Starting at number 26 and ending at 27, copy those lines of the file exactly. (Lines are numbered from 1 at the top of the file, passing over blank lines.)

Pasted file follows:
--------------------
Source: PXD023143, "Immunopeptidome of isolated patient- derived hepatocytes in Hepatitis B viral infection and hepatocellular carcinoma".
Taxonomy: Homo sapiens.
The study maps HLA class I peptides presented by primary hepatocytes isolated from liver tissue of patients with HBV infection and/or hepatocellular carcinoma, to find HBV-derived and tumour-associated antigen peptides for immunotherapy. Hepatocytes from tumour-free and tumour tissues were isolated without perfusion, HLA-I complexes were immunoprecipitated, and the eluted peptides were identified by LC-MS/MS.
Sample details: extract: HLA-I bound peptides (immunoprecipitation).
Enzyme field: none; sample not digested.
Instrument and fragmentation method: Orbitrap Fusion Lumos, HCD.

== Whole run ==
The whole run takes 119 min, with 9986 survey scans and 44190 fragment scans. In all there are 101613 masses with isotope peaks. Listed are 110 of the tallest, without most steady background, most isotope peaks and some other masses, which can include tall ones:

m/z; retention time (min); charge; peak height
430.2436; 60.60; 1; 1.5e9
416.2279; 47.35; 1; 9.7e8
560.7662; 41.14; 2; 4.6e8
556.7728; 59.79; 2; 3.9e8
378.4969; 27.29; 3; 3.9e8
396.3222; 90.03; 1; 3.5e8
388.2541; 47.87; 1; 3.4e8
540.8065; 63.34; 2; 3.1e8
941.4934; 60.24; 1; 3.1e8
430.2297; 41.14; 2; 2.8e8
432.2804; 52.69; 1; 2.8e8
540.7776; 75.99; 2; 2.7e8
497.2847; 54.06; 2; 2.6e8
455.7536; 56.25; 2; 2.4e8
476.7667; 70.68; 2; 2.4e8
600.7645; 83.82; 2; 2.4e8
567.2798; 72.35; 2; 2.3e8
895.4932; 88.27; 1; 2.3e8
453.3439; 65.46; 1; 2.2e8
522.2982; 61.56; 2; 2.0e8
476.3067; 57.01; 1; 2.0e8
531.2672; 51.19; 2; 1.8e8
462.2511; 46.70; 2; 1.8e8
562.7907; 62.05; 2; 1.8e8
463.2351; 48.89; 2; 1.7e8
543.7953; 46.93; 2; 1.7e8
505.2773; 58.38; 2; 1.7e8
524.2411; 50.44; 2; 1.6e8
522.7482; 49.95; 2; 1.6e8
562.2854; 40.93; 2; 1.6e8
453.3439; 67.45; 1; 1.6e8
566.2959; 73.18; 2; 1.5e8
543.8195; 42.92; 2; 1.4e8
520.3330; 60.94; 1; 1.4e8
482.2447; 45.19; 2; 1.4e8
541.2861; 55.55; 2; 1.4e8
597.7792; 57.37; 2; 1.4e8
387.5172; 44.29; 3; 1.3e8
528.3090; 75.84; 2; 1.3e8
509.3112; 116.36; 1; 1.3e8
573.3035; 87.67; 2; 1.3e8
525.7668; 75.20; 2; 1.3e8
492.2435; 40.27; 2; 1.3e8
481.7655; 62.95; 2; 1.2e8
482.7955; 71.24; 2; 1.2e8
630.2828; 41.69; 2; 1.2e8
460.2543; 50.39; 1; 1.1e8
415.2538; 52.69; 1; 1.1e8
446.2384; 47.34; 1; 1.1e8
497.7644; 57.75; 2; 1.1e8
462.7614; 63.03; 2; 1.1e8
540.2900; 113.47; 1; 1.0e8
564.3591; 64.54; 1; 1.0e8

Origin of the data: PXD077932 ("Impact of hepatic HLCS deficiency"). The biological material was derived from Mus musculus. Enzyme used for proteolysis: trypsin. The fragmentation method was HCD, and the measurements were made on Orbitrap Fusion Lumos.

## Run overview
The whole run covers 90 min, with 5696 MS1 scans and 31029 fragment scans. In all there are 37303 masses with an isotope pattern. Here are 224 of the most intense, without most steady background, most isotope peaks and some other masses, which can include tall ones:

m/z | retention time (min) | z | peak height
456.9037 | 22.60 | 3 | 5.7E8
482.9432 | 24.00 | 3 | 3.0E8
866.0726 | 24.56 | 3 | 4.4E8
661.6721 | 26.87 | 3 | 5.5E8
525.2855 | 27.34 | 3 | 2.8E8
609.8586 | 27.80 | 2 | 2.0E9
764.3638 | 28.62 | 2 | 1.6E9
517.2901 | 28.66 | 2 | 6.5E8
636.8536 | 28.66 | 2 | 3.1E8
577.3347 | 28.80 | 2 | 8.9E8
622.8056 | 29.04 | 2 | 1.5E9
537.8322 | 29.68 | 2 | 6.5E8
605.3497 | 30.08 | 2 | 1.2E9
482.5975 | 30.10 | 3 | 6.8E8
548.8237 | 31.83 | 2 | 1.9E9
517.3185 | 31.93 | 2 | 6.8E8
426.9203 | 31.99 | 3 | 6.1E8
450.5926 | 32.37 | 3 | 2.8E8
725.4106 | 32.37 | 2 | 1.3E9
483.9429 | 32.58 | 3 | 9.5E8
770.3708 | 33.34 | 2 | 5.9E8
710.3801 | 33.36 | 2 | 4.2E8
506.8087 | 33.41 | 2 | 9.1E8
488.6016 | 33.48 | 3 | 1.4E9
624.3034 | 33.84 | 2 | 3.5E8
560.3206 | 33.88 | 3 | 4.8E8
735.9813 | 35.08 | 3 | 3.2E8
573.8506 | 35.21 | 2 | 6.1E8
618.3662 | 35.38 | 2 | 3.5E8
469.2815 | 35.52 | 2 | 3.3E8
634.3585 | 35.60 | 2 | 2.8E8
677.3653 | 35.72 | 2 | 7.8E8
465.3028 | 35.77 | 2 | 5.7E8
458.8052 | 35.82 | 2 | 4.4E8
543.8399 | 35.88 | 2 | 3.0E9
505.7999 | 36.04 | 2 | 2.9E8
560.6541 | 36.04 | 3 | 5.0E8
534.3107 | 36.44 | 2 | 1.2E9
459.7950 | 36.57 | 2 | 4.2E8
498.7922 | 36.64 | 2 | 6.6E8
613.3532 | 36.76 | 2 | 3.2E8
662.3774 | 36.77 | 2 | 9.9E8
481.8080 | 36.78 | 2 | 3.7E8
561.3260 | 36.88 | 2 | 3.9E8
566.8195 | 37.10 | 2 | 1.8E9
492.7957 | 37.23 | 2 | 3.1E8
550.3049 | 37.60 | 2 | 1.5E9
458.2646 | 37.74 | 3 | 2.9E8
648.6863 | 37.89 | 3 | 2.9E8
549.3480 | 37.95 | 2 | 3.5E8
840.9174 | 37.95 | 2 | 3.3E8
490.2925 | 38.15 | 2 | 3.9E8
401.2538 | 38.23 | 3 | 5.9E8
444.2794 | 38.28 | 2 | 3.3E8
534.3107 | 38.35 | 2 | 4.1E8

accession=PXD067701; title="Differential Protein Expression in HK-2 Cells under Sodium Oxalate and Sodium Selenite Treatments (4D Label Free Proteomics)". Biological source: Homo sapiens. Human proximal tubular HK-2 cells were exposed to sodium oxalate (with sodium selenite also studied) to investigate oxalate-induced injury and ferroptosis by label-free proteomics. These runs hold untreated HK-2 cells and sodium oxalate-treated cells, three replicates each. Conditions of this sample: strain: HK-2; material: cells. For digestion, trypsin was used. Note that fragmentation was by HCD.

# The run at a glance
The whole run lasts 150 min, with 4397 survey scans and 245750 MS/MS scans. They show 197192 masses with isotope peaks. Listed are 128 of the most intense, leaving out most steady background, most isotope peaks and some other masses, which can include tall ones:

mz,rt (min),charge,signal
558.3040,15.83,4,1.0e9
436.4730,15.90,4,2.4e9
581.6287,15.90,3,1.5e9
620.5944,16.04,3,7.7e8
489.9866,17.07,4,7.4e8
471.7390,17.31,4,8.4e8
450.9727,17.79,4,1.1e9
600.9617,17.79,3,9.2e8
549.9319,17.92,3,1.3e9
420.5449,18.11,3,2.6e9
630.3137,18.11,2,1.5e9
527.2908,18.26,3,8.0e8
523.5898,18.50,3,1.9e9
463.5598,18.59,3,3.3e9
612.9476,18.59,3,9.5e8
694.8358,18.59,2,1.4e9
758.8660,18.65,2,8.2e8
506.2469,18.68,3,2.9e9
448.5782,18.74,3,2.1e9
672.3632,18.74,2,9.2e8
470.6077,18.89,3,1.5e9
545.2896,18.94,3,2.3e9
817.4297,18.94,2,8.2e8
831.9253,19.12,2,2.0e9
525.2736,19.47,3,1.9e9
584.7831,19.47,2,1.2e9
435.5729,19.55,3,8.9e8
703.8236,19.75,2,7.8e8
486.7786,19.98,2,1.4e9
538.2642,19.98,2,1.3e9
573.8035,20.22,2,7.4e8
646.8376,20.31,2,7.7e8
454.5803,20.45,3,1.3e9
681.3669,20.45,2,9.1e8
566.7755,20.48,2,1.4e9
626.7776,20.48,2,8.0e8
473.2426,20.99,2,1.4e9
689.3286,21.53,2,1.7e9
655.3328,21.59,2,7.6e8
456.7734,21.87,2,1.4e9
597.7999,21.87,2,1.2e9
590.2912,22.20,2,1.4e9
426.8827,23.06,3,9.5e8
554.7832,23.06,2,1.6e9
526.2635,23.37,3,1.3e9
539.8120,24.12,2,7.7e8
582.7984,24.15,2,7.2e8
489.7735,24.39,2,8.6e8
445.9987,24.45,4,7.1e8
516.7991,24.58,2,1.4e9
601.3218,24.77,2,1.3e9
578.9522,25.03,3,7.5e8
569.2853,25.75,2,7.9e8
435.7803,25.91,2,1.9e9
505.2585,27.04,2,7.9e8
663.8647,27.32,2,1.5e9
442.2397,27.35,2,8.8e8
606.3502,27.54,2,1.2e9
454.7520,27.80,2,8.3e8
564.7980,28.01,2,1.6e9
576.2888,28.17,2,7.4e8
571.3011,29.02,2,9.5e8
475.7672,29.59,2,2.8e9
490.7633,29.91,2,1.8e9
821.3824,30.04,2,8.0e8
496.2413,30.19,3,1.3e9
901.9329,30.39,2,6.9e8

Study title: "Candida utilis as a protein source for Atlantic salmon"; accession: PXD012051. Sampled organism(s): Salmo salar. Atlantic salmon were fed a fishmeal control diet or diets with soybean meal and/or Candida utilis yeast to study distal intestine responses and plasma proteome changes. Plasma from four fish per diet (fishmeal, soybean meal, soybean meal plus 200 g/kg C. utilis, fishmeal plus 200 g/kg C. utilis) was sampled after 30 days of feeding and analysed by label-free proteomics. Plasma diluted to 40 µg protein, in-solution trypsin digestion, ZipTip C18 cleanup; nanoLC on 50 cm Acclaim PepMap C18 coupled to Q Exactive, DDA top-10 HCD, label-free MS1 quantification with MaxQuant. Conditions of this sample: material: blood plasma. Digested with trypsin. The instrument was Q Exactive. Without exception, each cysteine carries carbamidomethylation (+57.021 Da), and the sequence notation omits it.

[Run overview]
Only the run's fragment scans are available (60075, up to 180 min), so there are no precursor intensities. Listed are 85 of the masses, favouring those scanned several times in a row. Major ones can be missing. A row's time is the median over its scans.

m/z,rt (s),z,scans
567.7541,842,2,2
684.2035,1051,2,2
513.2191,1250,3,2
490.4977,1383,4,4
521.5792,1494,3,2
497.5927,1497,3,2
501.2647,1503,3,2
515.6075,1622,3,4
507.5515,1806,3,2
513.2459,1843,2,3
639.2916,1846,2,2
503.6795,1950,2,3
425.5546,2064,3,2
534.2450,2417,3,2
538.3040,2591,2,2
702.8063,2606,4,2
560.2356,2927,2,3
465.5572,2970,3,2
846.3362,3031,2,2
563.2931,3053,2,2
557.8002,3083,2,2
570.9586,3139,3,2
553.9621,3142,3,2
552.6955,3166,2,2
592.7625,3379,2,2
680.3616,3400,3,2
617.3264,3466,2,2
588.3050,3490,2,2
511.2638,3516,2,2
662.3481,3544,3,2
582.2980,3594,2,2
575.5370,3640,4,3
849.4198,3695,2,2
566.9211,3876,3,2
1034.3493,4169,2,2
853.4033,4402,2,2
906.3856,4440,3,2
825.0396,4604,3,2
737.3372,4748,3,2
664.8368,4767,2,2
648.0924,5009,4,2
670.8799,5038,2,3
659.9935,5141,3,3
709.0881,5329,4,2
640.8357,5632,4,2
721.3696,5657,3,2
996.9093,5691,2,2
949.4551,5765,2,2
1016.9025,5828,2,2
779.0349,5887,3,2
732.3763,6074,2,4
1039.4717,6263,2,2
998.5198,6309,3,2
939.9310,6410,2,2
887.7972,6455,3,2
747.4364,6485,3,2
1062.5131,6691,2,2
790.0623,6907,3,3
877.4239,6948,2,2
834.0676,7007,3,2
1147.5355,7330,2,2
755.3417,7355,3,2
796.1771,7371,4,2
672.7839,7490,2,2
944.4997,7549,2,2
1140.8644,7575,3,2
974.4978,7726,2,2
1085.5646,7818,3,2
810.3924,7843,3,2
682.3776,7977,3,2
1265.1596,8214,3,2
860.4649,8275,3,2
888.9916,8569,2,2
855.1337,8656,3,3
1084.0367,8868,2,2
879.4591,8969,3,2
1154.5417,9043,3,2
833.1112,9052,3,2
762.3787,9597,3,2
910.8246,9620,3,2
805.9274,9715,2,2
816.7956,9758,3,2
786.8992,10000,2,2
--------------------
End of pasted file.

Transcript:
567.2798; 72.35; 2; 2.3e8
895.4932; 88.27; 1; 2.3e8